In-person worship services will be held as scheduled this Sunday. Please use discretion when determining whether roads are safe for your personal travel.
If you are unable to travel, consider joining worship online HERE at 7:30, 9, 11 or 5pm, on-demand at Resurrection’s YouTube channel, or on TV at KMCI 38 at 8am or 11am.
We are watching the weather and at this time the Car Show is still on as scheduled for the public, open from 9:00 am – 1:00 pm. We will keep you updated as conditions change.
26 When Elizabeth was six months pregnant, God sent the angel Gabriel to Nazareth, a city in Galilee, 27 to a virgin who was engaged to a man named Joseph, a descendant of David’s house. The virgin’s name was Mary. 28 When the angel came to her, he said, “Rejoice, favored one! The Lord is with you!” 29 She was confused by these words and wondered what kind of greeting this might be. 30 The angel said, “Don’t be afraid, Mary. God is honoring you. 31 Look! You will conceive and give birth to a son, and you will name him Jesus. 32 He will be great and he will be called the Son of the Most High. The Lord God will give him the throne of David his father. 33 He will rule over Jacob’s house forever, and there will be no end to his kingdom.”
34 Then Mary said to the angel, “How will this happen since I haven’t had sexual relations with a man?”
35 The angel replied, “The Holy Spirit will come over you and the power of the Most High will overshadow you. Therefore, the one who is to be born will be holy. He will be called God’s Son. 36 Look, even in her old age, your relative Elizabeth has conceived a son. This woman who was labeled ‘unable to conceive’ is now six months pregnant. 37 Nothing is impossible for God.”
38 Then Mary said, “I am the Lord’s servant. Let it be with me just as you have said.” Then the angel left her.
Mary lived in Nazareth, a minor hamlet that didn’t appear on any known maps of Palestine from that time. Given what we know of her culture, she was perhaps 14 years old. She had no reason to think we’d even know her name today! Yet, God chose her for a literally earth-shaking life mission—not to lead a great army, write deeply spiritual documents (her great “Magnificat”—cf. Luke 1:46-55—reached few ears at first) or go to a major center like Jerusalem, but to bear and raise the Messiah.
Lord Jesus, you entered our world, not as a powerful hero, but as a child like us, dependent, at first, on your mother. How grateful I am that you chose Mary to be your mother, and that she willingly did such a good job. Amen.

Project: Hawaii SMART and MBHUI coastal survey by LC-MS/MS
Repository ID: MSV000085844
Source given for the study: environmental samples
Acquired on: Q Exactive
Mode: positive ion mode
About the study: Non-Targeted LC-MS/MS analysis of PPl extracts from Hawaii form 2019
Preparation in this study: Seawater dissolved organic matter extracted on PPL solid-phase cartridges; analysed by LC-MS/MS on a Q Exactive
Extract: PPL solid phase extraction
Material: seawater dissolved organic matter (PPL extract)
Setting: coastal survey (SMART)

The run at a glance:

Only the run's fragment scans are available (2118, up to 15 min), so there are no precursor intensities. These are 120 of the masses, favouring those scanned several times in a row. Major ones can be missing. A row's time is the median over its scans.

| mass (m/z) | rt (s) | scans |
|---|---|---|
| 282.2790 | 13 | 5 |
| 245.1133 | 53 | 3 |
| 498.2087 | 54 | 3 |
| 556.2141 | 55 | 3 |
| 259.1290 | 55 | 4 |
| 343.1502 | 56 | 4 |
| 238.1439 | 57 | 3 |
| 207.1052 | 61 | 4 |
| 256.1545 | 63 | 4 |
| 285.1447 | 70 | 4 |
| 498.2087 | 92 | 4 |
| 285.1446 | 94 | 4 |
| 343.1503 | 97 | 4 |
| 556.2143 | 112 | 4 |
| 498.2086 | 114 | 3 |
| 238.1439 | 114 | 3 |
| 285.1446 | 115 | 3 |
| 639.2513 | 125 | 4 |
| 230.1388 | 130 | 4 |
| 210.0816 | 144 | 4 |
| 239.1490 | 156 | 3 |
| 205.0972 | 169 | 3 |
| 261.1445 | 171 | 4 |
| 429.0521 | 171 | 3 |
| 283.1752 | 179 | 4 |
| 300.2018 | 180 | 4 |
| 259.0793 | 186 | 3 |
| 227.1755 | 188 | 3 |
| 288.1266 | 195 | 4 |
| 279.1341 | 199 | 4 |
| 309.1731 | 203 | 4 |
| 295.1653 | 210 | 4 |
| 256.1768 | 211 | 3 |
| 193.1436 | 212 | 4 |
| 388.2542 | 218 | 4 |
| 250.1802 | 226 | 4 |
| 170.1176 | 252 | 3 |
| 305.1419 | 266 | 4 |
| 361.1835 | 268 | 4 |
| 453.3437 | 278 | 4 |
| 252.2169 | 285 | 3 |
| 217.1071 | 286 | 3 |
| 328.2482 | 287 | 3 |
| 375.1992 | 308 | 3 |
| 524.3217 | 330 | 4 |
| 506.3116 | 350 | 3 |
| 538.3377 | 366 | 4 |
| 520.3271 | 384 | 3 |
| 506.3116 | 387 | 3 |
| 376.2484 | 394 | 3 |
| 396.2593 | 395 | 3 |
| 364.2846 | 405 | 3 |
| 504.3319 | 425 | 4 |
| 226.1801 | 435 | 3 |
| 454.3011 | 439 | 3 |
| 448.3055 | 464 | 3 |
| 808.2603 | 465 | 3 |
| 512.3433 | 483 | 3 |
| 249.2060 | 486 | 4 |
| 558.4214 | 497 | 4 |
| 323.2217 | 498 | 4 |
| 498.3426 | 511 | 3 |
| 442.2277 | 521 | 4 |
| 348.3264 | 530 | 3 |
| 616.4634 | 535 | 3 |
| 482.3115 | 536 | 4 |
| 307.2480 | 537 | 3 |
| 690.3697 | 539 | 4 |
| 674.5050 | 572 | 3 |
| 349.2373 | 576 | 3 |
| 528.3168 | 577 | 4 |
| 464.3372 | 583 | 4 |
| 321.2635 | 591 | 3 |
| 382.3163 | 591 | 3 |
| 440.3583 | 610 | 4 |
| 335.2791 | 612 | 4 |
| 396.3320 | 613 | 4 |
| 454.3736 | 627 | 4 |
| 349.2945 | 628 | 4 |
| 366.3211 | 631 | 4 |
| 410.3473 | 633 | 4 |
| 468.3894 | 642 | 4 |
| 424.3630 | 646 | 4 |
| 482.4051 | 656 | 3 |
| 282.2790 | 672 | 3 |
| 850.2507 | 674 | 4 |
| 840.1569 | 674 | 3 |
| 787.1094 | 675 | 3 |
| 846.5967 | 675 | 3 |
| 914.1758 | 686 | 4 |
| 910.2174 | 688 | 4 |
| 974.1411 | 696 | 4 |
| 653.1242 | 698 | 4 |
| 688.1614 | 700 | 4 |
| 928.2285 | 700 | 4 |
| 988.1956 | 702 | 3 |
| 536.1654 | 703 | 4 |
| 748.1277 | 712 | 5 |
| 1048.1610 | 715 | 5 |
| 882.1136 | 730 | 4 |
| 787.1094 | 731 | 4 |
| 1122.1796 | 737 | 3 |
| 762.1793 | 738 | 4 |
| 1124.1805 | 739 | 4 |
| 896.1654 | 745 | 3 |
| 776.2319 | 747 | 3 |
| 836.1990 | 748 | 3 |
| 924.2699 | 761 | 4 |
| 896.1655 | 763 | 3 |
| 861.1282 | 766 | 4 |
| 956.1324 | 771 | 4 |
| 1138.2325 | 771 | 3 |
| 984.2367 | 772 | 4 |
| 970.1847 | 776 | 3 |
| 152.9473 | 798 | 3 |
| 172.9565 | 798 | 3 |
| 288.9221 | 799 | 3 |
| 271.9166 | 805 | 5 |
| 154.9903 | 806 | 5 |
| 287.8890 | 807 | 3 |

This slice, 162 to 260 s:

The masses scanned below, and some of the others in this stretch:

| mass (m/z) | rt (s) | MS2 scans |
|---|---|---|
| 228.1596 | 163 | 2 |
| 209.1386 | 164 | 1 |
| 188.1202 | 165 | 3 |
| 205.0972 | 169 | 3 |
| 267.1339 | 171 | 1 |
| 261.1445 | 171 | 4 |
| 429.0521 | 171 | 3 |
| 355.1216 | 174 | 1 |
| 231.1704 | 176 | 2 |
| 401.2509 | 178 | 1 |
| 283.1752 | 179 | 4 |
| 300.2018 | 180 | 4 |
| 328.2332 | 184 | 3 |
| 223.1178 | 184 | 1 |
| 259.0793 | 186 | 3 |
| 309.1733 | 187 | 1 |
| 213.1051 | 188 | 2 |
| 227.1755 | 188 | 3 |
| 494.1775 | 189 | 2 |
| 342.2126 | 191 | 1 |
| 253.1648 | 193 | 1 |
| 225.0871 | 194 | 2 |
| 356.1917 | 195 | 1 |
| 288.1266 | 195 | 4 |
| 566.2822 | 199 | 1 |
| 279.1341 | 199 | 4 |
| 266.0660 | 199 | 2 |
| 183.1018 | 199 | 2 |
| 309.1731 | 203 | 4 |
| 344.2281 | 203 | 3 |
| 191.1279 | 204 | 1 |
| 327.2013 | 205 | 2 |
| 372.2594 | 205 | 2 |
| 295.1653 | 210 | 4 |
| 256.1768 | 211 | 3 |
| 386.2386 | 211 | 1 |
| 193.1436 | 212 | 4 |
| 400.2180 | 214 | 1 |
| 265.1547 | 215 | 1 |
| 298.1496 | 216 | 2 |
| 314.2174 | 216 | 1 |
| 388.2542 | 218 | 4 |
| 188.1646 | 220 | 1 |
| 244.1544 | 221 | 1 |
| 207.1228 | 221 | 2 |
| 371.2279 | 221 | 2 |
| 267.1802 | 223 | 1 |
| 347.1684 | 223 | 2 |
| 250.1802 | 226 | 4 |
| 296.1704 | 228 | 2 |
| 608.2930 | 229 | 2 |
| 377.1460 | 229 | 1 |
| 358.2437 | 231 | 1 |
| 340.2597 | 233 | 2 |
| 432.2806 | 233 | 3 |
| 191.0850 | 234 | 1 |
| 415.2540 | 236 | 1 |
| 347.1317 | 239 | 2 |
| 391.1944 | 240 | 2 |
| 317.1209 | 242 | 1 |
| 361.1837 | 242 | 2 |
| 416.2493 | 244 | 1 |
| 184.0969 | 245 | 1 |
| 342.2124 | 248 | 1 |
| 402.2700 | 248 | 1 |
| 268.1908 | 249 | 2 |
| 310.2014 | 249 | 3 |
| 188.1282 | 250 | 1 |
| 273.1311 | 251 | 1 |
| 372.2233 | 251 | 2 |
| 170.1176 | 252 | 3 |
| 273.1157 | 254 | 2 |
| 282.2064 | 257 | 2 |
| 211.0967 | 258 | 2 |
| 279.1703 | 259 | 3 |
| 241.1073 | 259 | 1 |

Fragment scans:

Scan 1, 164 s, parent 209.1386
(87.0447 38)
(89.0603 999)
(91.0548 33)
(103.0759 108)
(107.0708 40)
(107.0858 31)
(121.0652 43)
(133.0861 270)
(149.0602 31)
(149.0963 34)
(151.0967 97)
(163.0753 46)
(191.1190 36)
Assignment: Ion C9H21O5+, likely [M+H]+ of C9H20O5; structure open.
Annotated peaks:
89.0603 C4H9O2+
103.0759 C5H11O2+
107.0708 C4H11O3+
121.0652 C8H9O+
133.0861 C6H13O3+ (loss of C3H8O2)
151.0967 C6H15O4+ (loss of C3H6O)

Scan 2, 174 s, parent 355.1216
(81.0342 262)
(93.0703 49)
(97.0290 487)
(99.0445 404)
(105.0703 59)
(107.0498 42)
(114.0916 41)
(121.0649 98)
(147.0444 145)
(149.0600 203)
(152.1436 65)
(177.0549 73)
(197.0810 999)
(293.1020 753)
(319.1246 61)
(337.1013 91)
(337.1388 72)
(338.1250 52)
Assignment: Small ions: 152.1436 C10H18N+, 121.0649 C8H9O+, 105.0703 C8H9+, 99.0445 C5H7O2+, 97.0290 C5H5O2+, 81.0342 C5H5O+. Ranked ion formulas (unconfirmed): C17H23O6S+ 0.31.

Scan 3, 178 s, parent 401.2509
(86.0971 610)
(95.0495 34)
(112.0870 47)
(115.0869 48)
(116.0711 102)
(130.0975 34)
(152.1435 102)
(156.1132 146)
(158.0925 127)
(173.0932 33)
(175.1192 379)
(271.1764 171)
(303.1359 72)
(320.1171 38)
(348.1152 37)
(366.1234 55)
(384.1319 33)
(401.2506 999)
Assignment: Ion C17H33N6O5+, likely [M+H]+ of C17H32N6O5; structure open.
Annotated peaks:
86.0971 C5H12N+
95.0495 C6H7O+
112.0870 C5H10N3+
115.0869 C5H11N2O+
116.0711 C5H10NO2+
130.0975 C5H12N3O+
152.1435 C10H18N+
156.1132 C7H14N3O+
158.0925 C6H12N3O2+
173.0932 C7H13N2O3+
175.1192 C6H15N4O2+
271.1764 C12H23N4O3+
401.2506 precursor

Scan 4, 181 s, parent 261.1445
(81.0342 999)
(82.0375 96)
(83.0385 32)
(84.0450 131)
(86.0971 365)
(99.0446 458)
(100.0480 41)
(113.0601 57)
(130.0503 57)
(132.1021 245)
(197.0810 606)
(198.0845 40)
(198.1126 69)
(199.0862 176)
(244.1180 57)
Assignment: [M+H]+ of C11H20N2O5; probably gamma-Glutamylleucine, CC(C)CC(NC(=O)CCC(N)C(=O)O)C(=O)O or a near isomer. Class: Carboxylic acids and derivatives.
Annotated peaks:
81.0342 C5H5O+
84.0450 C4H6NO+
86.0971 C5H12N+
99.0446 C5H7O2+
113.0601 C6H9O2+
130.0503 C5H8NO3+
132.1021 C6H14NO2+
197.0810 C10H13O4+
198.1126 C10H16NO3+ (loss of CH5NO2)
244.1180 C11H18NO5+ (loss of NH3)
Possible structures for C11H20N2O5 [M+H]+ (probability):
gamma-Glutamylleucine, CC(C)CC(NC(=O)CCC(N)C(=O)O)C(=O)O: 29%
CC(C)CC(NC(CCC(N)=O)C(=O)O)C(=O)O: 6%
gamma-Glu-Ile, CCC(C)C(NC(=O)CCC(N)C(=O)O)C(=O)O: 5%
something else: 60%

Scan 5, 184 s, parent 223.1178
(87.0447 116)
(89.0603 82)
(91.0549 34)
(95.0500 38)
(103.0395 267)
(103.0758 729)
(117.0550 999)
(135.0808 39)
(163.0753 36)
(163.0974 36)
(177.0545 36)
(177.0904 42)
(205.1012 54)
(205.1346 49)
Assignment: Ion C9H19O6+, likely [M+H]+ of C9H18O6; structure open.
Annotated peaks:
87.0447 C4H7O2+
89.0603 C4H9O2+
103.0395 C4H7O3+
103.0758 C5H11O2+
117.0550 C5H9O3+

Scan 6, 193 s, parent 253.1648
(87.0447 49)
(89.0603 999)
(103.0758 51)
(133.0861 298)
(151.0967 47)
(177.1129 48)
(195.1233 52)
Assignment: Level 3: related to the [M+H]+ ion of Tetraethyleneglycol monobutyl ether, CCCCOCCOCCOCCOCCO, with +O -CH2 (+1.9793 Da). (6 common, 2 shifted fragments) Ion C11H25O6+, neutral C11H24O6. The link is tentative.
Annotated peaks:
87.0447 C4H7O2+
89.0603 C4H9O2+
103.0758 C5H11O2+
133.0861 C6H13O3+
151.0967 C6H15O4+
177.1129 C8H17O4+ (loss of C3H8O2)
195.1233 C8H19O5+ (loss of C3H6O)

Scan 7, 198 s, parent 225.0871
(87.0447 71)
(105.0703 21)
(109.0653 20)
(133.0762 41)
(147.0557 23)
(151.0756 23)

I was recently at an event in which the host was looking for volunteer participation. I did NOT want to participate. I just wanted to sit there in my seat, not be bothered, and watch as some other fool stood in front of the crowd roleplaying the ridiculous scenario. As the host scanned the room for a volunteer, no one was raising a hand. “I’ll just pick someone,” he said. I immediately slumped into my chair and averted my eyes, the international sign for “whatever you do, do NOT pick me.” Thankfully, the host picked someone else who wasn’t as quick with the signal. I was able to look on in relief as the participant was called to the stage.
In this instance, I was solely focused on what I wanted out of the moment. I did not want to volunteer. I did not want to be bothered. I did not want to be embarrassed. My priority was clearly all about me. Honestly, I don’t feel too bad about it. The stakes of my decision were pretty low.
The problem becomes that this is often my view when it comes to volunteering myself for matters that are far more significant. If my main priority is my own comfort, then I don’t want to volunteer. I don’t want to be bothered. But the challenge lies in whether my priority is about my comfort or if my priority is for an ultimate good, to bring God’s kingdom here on earth. If what I want in life is comfort, then I sacrifice potential good. But if what I’m really looking for is to use my life to bring about the most good, then my comfort will likely be sacrificed.
I think about this in terms of what someone may say at my funeral one day. “While she made very little impact over her life, you would not believe how comfortable Janelle’s (and I challenge you to insert your name here) life was.” Vs “We’ll never truly know the full impact Janelle (your name) had on others. Her (his) dedication to be used by God was frequently demonstrated in both big and small ways. To name just a few… ” What do you want out of life? What do you want them to say at your funeral? My hope is that, with each day, we’re less interested in comfort and more excited to be part of God’s story of grace and redemption.
* Ginger Gaines-Cirelli, sidebar “Blessing” in The CEB Women’s Bible. Nashville: Abingdon Press, 2016, p. 1288.